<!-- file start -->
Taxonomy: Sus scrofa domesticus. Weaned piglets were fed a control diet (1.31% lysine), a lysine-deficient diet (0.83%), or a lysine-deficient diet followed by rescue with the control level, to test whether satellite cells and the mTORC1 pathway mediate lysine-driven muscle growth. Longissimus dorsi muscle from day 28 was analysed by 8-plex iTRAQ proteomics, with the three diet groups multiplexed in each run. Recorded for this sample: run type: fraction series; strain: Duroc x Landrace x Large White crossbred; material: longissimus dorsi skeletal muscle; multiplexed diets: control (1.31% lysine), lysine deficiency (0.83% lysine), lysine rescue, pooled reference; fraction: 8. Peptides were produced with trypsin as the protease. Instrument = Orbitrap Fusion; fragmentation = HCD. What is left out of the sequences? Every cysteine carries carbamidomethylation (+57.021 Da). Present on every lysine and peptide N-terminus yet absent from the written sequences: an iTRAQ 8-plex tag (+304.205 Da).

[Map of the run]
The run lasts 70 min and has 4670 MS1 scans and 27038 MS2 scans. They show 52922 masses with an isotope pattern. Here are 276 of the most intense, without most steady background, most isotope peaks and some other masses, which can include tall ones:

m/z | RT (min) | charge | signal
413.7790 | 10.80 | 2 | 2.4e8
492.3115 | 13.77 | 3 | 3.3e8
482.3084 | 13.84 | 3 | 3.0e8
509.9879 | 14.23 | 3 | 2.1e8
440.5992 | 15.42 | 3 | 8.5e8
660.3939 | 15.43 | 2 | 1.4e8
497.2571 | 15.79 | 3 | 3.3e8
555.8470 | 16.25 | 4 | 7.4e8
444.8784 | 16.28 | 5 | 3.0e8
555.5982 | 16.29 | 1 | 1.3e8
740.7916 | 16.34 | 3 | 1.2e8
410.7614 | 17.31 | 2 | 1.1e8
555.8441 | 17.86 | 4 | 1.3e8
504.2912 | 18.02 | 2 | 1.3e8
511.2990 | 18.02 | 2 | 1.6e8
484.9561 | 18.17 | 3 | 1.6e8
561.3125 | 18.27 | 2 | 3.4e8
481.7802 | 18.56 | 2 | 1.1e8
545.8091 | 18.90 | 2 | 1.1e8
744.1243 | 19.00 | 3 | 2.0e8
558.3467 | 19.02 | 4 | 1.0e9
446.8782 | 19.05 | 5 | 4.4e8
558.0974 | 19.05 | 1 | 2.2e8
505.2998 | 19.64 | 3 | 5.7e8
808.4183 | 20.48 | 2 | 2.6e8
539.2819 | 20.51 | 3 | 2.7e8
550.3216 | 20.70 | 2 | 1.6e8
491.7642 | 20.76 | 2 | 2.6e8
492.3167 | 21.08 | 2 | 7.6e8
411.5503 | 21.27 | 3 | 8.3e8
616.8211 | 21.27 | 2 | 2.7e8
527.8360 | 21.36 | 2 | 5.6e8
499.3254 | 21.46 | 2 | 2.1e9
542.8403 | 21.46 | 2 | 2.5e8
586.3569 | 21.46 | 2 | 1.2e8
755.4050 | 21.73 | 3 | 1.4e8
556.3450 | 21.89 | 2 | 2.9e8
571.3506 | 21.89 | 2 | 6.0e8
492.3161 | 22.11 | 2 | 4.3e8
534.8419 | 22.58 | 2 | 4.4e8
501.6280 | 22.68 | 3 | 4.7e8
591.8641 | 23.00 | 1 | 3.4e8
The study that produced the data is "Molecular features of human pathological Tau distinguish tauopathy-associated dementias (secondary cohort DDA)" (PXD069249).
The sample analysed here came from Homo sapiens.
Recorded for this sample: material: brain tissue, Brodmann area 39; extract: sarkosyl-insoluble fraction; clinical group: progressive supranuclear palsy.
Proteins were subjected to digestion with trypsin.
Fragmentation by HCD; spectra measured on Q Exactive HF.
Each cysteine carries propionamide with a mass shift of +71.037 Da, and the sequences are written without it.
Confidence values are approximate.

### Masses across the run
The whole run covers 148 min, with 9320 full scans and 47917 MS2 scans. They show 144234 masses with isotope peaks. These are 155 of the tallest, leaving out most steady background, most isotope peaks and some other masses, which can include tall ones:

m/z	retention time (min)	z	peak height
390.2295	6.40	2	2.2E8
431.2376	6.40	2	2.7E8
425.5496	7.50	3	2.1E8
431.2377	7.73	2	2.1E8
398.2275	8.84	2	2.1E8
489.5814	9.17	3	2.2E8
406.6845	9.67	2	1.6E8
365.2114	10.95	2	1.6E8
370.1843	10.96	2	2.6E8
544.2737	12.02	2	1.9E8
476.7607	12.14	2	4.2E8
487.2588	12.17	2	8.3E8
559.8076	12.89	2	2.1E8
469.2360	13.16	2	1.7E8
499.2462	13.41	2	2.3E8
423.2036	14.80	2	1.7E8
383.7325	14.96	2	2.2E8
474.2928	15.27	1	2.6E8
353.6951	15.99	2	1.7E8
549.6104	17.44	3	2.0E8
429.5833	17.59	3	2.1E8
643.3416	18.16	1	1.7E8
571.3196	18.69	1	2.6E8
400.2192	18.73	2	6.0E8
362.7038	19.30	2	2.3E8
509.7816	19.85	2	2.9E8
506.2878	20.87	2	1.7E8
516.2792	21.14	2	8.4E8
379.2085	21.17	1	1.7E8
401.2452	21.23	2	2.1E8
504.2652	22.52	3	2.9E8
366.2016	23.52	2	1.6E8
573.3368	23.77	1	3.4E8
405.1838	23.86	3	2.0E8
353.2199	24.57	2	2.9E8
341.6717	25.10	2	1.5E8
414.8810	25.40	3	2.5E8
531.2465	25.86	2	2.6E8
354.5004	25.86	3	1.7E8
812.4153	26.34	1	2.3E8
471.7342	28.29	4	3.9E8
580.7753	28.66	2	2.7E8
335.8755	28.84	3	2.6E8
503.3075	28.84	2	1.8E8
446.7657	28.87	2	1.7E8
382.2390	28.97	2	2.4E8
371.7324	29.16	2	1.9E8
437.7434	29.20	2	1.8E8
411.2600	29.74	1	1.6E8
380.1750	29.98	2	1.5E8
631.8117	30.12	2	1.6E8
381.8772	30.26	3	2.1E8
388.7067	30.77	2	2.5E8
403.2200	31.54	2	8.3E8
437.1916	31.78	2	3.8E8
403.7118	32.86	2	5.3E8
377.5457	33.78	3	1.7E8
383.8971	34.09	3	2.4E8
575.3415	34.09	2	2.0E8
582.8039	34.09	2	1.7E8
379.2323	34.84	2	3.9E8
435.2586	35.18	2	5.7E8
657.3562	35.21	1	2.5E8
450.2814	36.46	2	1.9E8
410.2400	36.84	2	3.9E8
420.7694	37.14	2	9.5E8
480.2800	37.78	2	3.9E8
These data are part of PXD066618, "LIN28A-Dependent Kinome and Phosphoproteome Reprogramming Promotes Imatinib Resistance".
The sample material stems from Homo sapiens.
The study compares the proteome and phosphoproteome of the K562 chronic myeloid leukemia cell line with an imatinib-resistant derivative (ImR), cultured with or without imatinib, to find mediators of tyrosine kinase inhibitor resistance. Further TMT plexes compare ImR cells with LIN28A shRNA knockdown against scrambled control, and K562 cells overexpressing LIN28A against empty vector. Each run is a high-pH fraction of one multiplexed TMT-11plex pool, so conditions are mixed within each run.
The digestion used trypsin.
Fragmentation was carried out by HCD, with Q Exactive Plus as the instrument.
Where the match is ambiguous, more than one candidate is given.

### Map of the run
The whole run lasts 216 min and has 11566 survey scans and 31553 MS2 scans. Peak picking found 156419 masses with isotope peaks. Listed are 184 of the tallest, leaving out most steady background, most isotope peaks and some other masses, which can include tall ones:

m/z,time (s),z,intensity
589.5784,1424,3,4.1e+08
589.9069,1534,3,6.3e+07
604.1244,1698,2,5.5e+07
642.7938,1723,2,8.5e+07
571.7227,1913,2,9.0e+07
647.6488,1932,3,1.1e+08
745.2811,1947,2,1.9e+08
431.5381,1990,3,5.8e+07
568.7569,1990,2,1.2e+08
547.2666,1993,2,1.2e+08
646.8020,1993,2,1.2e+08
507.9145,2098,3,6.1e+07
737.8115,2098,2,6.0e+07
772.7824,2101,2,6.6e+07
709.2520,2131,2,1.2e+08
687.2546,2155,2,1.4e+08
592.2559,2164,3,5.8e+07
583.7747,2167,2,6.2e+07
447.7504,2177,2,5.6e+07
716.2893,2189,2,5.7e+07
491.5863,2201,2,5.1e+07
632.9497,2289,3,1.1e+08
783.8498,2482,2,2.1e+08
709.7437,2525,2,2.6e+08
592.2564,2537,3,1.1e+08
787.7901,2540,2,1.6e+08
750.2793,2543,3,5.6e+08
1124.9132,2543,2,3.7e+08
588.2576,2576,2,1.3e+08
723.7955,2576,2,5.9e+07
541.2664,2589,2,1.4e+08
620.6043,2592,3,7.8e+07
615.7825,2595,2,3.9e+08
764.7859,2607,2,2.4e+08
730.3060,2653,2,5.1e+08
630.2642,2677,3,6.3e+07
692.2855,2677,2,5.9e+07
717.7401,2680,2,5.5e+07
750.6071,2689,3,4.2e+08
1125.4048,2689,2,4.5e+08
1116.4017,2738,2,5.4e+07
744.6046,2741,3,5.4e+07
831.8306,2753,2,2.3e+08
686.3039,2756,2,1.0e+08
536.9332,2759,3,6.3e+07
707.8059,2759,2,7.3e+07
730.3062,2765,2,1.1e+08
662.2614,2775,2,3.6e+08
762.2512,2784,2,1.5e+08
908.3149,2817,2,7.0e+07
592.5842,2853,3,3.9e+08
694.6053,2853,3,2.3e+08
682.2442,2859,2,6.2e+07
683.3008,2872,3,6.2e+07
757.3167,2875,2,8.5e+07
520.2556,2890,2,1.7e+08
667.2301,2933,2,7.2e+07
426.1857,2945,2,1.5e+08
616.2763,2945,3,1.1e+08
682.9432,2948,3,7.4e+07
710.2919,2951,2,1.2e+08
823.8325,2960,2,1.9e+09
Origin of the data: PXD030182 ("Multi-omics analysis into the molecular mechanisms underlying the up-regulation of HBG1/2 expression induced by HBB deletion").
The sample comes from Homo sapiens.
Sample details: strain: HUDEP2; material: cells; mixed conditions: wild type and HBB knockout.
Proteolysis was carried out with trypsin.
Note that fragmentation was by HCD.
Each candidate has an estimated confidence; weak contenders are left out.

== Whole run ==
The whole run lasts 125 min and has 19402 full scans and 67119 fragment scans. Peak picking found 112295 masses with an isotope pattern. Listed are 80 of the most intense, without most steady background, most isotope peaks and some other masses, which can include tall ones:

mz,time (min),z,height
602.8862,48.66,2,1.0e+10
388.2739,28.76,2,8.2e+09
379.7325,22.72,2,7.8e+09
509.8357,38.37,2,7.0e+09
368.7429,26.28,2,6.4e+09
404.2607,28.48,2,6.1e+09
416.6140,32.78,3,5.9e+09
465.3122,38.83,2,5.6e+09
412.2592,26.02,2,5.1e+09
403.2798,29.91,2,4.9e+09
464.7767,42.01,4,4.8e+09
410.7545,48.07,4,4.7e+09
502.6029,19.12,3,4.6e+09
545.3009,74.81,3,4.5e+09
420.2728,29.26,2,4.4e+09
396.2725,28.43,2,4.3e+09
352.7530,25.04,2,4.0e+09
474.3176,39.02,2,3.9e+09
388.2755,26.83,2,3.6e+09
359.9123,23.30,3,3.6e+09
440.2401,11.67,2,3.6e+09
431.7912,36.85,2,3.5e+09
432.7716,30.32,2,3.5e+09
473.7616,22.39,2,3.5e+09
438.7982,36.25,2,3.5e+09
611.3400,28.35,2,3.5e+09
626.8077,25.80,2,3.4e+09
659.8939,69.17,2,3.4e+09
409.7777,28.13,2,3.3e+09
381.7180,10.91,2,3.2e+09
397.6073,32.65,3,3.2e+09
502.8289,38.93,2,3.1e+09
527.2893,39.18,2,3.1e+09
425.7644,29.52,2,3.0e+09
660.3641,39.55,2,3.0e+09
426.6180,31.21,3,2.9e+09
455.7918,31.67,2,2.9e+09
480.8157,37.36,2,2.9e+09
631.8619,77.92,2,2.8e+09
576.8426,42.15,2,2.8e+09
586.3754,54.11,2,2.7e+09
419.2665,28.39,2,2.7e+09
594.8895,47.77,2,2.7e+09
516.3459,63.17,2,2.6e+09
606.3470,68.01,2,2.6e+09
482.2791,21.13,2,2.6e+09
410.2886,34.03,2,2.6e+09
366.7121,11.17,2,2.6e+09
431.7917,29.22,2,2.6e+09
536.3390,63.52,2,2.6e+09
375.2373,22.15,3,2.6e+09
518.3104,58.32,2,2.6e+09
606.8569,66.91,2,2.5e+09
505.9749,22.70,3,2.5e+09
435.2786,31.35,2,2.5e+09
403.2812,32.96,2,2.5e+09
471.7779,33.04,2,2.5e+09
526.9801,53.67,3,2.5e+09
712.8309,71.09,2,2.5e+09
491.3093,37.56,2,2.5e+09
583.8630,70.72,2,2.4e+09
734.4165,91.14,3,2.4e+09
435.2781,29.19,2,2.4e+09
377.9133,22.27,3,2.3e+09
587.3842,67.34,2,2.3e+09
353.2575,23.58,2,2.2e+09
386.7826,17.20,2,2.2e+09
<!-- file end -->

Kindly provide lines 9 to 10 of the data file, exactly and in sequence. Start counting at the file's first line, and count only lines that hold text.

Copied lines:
440.5992 | 15.42 | 3 | 8.5e8
660.3939 | 15.43 | 2 | 1.4e8